11. 11. S.Rengasamy-History of Social Welfare / Social Work Understanding the History of Social Welfare from various Welfare Traditions 2. Understanding the History of Social Welfare from various Welfare Traditions “Any religion that professes to be concerned with the souls of men and is not concerned with the slums that damn them, the economic conditions that cripple them, is a dry-as-dust religion” The Poor Law tradition Three Social Welfare / The Social Insurance tradition Security Traditions The Welfare State tradition Social Work in historical perspective Social Work in Historical Perspective Liberalism Liberalism Vs Conservatism Conservatism • Democrat • Republican • Institutional View of Social • Residual View of Is there a middle, or more Welfare Social Welfare rational, way? • Encourage moderate • Resistance to change. In the 20th Century there change. • Individuals are was a move towards developing • Government regulation and autonomous a middle, and more rational, intervention is necessary and • Government regulation approach to the polar opposites required. and intervention should be of liberalism & conservatism. avoided The modern welfare state is a European invention - in the Historic Shift same way as the nation state, • Historically the social welfare needs of individuals were handled by mass democracy, and less formal means. industrial capitalism. It was • Everyone knew each other and problems were more visible than they born as an answer to are today. problems created by capitalist • With the rise of the industrial society that changed. industrialization; it was driven • A need for a different model of delivering social welfare services was by the democratic class required. struggle; and it followed in the The Business of Social Welfare footsteps of the nation state • When the less informal means of meeting social welfare needs were (Flora 1986: XII) inadequate the business of social welfare evolved. 11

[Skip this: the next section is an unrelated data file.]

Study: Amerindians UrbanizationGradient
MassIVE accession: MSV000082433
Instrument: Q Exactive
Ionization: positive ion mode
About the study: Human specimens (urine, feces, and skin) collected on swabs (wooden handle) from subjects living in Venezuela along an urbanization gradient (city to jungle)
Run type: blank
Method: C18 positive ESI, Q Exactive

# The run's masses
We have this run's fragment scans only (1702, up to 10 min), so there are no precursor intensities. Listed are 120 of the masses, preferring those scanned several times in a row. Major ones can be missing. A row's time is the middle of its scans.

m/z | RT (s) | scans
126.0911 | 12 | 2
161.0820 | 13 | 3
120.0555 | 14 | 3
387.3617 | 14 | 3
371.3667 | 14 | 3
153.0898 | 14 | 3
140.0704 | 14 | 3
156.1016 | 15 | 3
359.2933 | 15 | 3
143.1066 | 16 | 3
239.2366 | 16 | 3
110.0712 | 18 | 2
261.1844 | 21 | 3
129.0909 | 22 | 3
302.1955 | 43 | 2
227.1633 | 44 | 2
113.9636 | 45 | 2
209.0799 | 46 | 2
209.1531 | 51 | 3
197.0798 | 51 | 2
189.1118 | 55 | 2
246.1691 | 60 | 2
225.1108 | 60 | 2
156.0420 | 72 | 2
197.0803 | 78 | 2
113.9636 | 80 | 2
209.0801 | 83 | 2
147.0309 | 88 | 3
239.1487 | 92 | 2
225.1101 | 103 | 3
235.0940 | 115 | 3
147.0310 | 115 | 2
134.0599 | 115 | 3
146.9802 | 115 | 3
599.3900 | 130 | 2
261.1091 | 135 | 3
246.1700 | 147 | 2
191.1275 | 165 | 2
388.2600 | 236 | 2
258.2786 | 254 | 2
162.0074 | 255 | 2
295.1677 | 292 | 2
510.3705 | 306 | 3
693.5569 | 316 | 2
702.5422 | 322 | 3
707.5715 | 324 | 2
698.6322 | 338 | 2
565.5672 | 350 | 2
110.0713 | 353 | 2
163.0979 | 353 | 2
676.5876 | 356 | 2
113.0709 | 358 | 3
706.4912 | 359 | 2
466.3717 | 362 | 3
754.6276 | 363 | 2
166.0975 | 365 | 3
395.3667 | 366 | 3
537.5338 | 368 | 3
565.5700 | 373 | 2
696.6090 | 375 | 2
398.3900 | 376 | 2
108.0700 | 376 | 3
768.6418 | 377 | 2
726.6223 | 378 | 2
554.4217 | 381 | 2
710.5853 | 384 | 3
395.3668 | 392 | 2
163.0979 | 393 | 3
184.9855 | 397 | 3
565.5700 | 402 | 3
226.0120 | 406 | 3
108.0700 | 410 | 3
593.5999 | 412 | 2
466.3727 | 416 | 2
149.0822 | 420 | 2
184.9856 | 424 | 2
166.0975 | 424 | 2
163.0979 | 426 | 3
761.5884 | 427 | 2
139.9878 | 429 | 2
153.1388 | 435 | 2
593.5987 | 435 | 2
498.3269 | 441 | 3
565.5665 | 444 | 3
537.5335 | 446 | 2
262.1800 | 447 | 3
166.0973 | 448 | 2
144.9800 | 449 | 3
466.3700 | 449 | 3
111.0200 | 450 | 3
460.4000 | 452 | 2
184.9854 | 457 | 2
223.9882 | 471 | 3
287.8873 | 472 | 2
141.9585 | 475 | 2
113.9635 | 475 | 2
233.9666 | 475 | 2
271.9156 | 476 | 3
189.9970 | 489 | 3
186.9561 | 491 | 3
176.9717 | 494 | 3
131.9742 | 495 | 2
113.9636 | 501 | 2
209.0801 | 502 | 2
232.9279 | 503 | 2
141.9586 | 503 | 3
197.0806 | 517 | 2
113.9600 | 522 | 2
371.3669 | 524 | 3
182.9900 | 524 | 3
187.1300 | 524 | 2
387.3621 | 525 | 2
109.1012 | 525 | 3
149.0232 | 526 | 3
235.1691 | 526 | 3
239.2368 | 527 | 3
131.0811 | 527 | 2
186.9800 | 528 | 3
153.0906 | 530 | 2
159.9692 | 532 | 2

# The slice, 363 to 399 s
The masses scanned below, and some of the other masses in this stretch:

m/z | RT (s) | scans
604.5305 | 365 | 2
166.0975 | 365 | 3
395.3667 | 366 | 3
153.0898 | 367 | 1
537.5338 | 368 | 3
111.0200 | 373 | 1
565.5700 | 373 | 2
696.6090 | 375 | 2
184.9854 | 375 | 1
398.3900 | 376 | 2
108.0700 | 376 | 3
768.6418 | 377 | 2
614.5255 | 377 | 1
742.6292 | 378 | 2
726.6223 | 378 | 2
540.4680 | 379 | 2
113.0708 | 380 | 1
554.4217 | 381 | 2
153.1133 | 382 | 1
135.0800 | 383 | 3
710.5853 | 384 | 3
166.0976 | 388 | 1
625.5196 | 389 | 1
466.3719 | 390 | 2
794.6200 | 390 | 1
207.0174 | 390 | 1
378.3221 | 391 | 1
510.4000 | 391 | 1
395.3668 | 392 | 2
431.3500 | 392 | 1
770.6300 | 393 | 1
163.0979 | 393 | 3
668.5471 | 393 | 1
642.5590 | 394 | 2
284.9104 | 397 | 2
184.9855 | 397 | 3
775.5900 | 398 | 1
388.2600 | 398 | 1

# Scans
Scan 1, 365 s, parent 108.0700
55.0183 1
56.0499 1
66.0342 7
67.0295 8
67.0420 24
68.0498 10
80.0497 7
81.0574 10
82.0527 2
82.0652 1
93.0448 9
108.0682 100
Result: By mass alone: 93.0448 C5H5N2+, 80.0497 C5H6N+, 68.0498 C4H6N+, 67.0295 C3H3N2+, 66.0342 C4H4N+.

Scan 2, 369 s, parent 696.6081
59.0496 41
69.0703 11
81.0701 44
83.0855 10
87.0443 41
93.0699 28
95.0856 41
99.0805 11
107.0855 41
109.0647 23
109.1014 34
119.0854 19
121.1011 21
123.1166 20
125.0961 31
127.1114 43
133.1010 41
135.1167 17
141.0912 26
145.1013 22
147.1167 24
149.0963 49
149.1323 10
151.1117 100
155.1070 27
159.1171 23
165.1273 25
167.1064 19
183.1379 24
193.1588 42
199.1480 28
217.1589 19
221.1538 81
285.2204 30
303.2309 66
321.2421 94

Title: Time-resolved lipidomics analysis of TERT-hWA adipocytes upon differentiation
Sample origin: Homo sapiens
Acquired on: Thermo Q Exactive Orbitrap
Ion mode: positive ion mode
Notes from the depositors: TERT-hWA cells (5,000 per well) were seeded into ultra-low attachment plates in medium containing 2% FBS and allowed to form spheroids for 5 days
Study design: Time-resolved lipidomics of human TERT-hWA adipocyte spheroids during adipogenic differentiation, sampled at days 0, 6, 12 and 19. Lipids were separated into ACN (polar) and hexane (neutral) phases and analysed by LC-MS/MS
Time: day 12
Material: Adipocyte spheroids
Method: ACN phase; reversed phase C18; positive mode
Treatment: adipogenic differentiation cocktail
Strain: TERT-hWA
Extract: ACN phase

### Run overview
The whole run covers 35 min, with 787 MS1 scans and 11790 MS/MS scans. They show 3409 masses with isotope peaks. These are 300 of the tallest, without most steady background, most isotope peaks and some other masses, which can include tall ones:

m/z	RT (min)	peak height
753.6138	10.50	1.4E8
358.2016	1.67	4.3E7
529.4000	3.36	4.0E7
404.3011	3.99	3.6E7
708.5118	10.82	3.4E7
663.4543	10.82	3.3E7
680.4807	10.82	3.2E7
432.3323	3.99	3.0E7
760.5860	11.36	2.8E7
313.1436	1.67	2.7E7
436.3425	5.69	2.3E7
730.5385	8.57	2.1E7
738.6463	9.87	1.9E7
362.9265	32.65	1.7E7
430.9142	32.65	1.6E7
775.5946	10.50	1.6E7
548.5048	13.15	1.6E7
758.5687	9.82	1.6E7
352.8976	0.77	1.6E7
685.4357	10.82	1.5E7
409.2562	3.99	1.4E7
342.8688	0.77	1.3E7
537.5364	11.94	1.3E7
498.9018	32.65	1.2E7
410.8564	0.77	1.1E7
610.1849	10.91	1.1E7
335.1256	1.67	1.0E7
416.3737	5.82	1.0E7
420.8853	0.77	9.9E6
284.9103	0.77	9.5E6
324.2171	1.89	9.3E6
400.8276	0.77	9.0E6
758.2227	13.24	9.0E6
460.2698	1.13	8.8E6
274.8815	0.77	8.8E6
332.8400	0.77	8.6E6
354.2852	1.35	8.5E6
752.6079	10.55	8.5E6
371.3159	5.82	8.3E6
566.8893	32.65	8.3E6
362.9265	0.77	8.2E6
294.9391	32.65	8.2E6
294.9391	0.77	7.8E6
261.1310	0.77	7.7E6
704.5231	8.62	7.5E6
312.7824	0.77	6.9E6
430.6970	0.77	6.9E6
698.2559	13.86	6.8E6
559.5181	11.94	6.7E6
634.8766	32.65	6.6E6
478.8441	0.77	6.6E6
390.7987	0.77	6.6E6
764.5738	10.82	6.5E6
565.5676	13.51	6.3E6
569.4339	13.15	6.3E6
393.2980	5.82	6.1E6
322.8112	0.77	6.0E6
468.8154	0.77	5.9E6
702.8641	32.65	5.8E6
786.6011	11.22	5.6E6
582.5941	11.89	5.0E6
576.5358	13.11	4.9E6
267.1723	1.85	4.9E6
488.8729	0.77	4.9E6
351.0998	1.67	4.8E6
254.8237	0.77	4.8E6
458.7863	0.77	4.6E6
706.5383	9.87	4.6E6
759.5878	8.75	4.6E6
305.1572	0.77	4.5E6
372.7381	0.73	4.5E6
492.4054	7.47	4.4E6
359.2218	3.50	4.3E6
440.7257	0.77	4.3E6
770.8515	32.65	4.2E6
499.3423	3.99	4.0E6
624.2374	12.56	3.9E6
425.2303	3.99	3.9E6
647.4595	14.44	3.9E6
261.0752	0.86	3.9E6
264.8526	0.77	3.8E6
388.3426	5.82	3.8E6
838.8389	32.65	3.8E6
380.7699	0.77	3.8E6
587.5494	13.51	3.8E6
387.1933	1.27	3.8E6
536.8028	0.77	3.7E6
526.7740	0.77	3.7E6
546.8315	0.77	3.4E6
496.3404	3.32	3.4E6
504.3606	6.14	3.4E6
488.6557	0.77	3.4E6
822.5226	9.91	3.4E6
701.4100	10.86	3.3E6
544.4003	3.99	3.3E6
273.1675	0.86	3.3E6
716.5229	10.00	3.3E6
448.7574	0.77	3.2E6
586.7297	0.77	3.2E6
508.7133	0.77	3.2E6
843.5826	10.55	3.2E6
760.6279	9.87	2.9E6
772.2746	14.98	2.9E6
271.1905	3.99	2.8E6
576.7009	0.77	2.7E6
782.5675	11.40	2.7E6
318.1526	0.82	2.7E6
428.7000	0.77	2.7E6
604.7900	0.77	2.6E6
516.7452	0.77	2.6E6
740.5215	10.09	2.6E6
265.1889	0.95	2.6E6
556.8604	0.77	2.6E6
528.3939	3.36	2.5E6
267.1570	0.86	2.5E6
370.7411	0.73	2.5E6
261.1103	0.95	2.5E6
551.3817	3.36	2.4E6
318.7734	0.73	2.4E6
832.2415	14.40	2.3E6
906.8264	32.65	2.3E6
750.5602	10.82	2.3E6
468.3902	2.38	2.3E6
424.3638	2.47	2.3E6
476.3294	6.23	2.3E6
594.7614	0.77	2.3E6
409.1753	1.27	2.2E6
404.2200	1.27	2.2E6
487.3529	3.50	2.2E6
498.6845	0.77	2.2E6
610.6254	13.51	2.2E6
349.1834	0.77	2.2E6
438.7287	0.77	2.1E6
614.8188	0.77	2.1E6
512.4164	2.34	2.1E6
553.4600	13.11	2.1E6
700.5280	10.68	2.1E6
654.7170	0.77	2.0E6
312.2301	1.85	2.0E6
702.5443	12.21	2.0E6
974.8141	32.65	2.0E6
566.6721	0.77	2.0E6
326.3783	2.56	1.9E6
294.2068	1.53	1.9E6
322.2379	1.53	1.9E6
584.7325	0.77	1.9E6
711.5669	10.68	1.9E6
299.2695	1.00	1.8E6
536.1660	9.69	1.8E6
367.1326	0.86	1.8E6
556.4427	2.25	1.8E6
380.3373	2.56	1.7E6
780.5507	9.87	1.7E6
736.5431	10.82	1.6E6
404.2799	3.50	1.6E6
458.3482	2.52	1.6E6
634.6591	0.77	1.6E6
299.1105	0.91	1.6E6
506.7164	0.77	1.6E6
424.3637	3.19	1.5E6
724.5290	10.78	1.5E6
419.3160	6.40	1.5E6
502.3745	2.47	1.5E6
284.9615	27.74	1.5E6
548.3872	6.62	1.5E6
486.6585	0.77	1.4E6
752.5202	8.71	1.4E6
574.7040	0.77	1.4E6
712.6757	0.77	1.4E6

12. 12. S.Rengasamy-History of Social Welfare / Social Work Poor Law Tradition Debate The Residual versus Institutional View of Social Welfare • The debate between the residual and institutional views of social welfare has been in existence throughout history – it is as old as humankind. • The debate will continue. • There is probably no right or wrong answer to the debate – both sides have their positive aspects. • Intelligent people, people of good intent can and do differ on their views in this area. The Rugged Individualism Approach The Institutional View • Funds and services are not a right (something • Social welfare is an acceptable, and legitimate, you are entitled to) but a gift. function of modern industrial society in helping • Whoever receives that gift has certain individuals achieve self-fulfillment. responsibilities and obligations. • Difficulties are often beyond the persons • Usually associated with wanting to help “the immediate control. deserving poor.” • Social Insurance programs such as Old Age, • General belief that, in general, a persons Survivor, and Health Insurance are examples of misfortunes (with few notable exceptions) are of institutional programs – as are public assistance their own making. programs. • A societal stigma attached to receiving services. The Poor Law Tradition It originates from the secularization of poor relief stated in the English Poor Law Acts from 1598 and 1601 under the reign of Queen Elizabeth the 1st. It is rooted in economic liberalism and Christian values, with respect to the principle of individual responsibility and work ethics. It distinguishes between ''deserving poor'' (=orphans, aged, disabled) and ''undeserving poor'' (=vagrants and beggars)‫‏‬ The Poor Law Tradition represents important values in social welfare and service delivery today:  Rugged individualism and self ELIZABETH I 1558-1603 reliance or self sufficiency: public The daughter of Henry VIII and Anne assistance should be a last resort Boleyn, Elizabeth was a remarkable woman,  Importance of the family in noted for her learning and wisdom. From supporting its own members first to last she was popular with the people  Legal residence and duration of and had a genius for the selection of settlement is still an issue for capable advisors. Drake, Raleigh, Hawkins, immigrants and refugees. The latter the Cecils, Essex and many many more are given short time limited benefits made England respected and feared. The on arrival which are cut off after one Spanish Armada was decisively defeated in year when they are on their own. 1588 and Raleigh's first Virginian colony was Fear of a powerful central founded. The execution of Mary Queen of government leads to de- Scots marred what was a glorious time in centralization of services and great English history. Shakespeare was also at variability in programs, and benefit the height of his popularity. Elizabeth never rates married. 12